For example, you have the classic Italian hero, filled with cold cuts, like salami, ham, and pepperoni, along with cheese, lettuce, and various Italian seasonings. Then there’s the Philly cheesesteak, which is made with thinly sliced steak, grilled onions, and melted cheese. And let’s not forget the classic meatball hero, made with homemade meatballs and hearty marinara.
But what truly sets the hero sandwich apart is how it’s constructed.
A good hero sandwich is built with a careful balance of ingredients—each component plays a specific role in the overall flavor so that the whole is greater than the sum of its parts. The meats provide a savory, salty base. The cheese adds a creamy, rich element. The vegetables bring a refreshing crunch and a burst of flavor, while the condiments tie everything together with a tangy kick.
All of these different elements work together to create a symphony of flavor in every bite that take your tastebuds to the opera and get your heart to sing along with the main protagonist, crying with joy.
Another thing that makes the hero sandwich so special is its ability to transport you to different places and times. A bite into a classic Italian hero can transport you to the bustling streets of Little Italy. The hoagie takes you to Philly. Each variant of the sub sandwich has its own unique story and cultural significance, making it more than just a sandwich; a true culinary experience.
And then there’s the hero sandwich’s ability to bring people together. Whether we’re talking about a group of friends getting together for a game day or a family gathering up for a special occasion, a hero sandwich is the perfect addition to any event. It’s a sandwich that can be shared and enjoyed by all.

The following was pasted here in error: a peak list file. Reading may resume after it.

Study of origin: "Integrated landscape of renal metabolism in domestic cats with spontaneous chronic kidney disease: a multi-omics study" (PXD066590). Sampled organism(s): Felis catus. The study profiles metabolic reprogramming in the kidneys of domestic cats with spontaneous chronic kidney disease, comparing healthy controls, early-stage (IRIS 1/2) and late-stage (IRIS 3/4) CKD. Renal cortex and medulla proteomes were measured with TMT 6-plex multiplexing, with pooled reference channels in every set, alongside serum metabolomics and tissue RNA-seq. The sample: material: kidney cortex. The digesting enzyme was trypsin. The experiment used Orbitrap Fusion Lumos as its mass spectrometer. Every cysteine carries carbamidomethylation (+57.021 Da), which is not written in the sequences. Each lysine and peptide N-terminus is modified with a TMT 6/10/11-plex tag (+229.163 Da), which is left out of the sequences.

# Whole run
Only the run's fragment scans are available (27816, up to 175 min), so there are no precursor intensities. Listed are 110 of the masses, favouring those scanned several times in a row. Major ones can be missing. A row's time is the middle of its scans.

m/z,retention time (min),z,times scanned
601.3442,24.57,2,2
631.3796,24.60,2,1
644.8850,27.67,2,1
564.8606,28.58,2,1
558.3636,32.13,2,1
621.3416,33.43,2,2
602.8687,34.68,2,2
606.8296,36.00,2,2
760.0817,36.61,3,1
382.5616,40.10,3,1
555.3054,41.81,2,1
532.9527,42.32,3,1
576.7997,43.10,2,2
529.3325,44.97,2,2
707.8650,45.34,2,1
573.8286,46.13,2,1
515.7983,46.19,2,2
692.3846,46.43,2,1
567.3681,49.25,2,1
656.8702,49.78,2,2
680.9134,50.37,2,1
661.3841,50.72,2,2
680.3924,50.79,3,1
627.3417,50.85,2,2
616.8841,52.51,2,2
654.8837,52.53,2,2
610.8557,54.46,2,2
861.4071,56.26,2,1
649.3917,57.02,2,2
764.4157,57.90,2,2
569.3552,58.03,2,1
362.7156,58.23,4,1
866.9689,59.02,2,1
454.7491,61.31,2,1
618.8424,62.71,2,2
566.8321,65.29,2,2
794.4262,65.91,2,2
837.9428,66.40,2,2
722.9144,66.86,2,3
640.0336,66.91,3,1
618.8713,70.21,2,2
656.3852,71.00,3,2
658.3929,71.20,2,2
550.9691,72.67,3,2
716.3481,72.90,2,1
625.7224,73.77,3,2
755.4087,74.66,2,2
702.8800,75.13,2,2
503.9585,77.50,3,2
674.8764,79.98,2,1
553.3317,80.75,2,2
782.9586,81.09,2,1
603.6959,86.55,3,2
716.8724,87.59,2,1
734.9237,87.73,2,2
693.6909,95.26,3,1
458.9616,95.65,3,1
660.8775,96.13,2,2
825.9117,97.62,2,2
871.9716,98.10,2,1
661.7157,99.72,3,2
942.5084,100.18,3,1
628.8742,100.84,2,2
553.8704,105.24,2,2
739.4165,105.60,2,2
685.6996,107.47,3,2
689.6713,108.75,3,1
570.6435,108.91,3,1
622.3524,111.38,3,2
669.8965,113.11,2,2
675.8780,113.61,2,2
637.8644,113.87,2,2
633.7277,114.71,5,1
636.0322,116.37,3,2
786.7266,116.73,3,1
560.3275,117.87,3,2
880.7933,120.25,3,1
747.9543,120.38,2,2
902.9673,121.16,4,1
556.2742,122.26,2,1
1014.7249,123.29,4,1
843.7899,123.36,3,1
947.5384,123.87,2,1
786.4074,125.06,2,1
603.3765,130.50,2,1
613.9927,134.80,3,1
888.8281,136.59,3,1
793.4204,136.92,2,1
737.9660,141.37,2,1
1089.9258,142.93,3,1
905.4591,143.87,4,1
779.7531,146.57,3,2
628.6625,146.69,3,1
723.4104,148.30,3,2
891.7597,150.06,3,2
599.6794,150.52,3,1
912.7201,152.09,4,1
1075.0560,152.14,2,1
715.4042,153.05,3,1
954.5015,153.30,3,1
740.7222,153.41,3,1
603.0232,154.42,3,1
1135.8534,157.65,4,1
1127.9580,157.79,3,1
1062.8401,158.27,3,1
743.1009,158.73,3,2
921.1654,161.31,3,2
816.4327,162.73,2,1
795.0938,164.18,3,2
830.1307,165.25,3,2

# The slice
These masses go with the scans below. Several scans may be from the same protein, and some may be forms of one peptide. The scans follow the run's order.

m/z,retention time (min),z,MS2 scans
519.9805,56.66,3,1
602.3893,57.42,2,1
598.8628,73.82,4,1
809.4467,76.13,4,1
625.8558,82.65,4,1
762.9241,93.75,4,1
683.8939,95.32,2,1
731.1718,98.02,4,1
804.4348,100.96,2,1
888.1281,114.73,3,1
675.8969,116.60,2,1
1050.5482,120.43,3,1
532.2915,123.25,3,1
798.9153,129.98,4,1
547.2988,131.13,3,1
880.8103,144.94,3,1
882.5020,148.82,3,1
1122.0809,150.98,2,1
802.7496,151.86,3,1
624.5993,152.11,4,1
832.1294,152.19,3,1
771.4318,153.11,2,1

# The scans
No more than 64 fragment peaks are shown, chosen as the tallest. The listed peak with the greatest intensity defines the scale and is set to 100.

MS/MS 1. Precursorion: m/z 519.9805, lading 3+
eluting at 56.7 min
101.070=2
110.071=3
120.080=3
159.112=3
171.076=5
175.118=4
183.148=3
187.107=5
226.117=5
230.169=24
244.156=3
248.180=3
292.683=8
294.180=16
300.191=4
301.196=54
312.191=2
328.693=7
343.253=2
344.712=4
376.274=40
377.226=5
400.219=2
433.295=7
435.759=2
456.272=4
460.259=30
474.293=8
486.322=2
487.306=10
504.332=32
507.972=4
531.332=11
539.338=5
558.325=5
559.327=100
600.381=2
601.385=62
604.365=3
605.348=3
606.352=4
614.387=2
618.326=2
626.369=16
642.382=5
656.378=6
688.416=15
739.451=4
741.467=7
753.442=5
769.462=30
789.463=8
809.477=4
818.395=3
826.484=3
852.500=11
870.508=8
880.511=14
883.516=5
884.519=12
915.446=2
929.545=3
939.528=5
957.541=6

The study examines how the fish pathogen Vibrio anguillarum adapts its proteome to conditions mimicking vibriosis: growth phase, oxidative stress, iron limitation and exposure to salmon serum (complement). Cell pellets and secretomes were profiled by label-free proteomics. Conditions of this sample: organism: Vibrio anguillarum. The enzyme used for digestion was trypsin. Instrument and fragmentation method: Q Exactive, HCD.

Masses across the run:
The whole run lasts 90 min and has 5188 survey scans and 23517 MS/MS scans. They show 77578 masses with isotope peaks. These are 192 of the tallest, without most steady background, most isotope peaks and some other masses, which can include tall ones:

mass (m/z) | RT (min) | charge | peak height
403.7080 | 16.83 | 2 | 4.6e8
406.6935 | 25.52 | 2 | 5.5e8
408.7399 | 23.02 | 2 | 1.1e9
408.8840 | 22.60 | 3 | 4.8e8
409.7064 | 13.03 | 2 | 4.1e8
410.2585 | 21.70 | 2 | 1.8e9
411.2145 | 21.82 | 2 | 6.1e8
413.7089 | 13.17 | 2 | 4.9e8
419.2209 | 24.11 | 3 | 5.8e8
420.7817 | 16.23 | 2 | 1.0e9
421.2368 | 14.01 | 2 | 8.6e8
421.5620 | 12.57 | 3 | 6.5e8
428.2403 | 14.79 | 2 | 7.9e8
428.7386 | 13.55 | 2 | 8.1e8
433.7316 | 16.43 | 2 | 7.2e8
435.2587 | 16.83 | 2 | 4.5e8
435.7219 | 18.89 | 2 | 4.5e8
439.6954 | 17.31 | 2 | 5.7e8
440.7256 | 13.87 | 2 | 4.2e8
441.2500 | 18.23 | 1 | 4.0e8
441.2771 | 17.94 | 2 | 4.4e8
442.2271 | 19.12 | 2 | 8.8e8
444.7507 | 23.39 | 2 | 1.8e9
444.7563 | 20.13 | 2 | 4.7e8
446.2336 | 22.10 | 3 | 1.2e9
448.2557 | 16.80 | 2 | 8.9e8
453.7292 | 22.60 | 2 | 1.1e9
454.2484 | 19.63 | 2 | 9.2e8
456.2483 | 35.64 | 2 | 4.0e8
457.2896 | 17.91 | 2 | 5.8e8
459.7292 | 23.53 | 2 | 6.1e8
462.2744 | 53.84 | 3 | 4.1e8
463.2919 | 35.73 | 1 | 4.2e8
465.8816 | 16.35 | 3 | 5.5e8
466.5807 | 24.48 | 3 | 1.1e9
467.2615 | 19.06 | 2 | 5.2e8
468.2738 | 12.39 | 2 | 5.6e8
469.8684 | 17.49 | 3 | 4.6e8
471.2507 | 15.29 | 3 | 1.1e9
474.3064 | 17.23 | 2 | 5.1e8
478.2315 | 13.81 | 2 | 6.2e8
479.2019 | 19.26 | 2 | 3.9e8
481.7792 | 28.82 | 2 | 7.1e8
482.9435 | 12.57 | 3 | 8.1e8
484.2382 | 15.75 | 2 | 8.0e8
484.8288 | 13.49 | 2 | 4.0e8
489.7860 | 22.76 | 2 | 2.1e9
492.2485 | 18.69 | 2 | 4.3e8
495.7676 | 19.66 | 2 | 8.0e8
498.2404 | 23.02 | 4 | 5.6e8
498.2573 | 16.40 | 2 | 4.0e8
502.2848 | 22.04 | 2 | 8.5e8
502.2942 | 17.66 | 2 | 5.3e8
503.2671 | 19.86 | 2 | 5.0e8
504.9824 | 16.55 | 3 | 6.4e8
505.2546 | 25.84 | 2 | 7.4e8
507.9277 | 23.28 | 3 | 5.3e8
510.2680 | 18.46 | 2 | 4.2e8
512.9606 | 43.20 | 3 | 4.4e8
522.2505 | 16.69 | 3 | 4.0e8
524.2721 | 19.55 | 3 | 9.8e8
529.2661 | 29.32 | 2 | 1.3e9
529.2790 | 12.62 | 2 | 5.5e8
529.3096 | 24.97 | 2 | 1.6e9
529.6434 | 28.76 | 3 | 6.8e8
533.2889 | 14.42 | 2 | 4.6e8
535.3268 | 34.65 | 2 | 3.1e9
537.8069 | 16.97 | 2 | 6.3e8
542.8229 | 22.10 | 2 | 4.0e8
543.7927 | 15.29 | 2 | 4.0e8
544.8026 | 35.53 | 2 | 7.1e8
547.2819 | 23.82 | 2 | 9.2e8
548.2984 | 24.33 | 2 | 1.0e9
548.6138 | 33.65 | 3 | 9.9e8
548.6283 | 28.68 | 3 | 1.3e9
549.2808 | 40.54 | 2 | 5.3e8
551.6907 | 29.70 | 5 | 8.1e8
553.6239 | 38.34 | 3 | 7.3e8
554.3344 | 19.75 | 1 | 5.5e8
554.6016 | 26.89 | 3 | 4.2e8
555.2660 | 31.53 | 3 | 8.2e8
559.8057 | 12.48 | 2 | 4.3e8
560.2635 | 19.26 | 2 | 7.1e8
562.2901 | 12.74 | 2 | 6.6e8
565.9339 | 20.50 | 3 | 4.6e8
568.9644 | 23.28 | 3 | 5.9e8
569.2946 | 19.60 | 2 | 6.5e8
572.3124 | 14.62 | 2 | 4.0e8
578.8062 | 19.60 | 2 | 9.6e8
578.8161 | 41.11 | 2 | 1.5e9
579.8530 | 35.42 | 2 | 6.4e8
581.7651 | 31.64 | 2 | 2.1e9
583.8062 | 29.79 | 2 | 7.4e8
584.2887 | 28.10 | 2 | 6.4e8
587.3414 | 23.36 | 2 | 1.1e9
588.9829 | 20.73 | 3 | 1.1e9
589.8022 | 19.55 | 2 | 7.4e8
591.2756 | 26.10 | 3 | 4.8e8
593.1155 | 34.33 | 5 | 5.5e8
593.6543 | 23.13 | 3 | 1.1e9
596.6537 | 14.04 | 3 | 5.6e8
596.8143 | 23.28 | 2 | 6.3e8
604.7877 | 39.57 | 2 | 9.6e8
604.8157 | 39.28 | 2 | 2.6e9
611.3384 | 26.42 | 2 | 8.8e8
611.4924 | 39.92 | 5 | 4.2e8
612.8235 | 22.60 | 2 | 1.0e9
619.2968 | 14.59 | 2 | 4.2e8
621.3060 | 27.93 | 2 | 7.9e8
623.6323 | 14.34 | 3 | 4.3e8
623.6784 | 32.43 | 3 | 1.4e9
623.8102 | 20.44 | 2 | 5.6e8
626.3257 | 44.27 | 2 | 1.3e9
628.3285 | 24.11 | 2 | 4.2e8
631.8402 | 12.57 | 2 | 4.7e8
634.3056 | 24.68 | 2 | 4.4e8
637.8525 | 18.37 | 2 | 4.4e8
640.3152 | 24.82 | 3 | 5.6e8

How to Make a Hero Sandwich
When it comes to the hero sandwich, there’s one thing that’s for sure—it’s as delicious as it’s open to interpretation. Unlike Neapolitan pizza, which has strict guidelines for ingredients and preparation, the hero sandwich doesn’t have a set recipe, so you can get as creative and go as crazy as you want to.
Even so, there are a few key components that should be present in every hero sandwich: Firstly, it should include an Italian meat, such as salami, mortadella, pepperoni, capicola, and/or prosciutto. Secondly, it should include cheese slices, such as mozzarella, provolone, romano, or American cheese. And lastly, it should include a variety of vegetables, including but not limited to tomato, onion, peppers, pickles, olives, and lettuce.
The hero sandwich is typically built on a long bread roll. If you want to stick to tradition, that bread roll should be a freshly-baked Italian bread roll with a long and pointed shape, also known as “spuccadella.” Spuccadella originates from panini recipes that immigrant Italians brought from their home country to America.
When it comes to condiments, a hero sandwich can have pretty much any condiment you desire, but the most traditional one is extra-virgin olive oil, brushed on each side of the sliced roll.You've voted for this post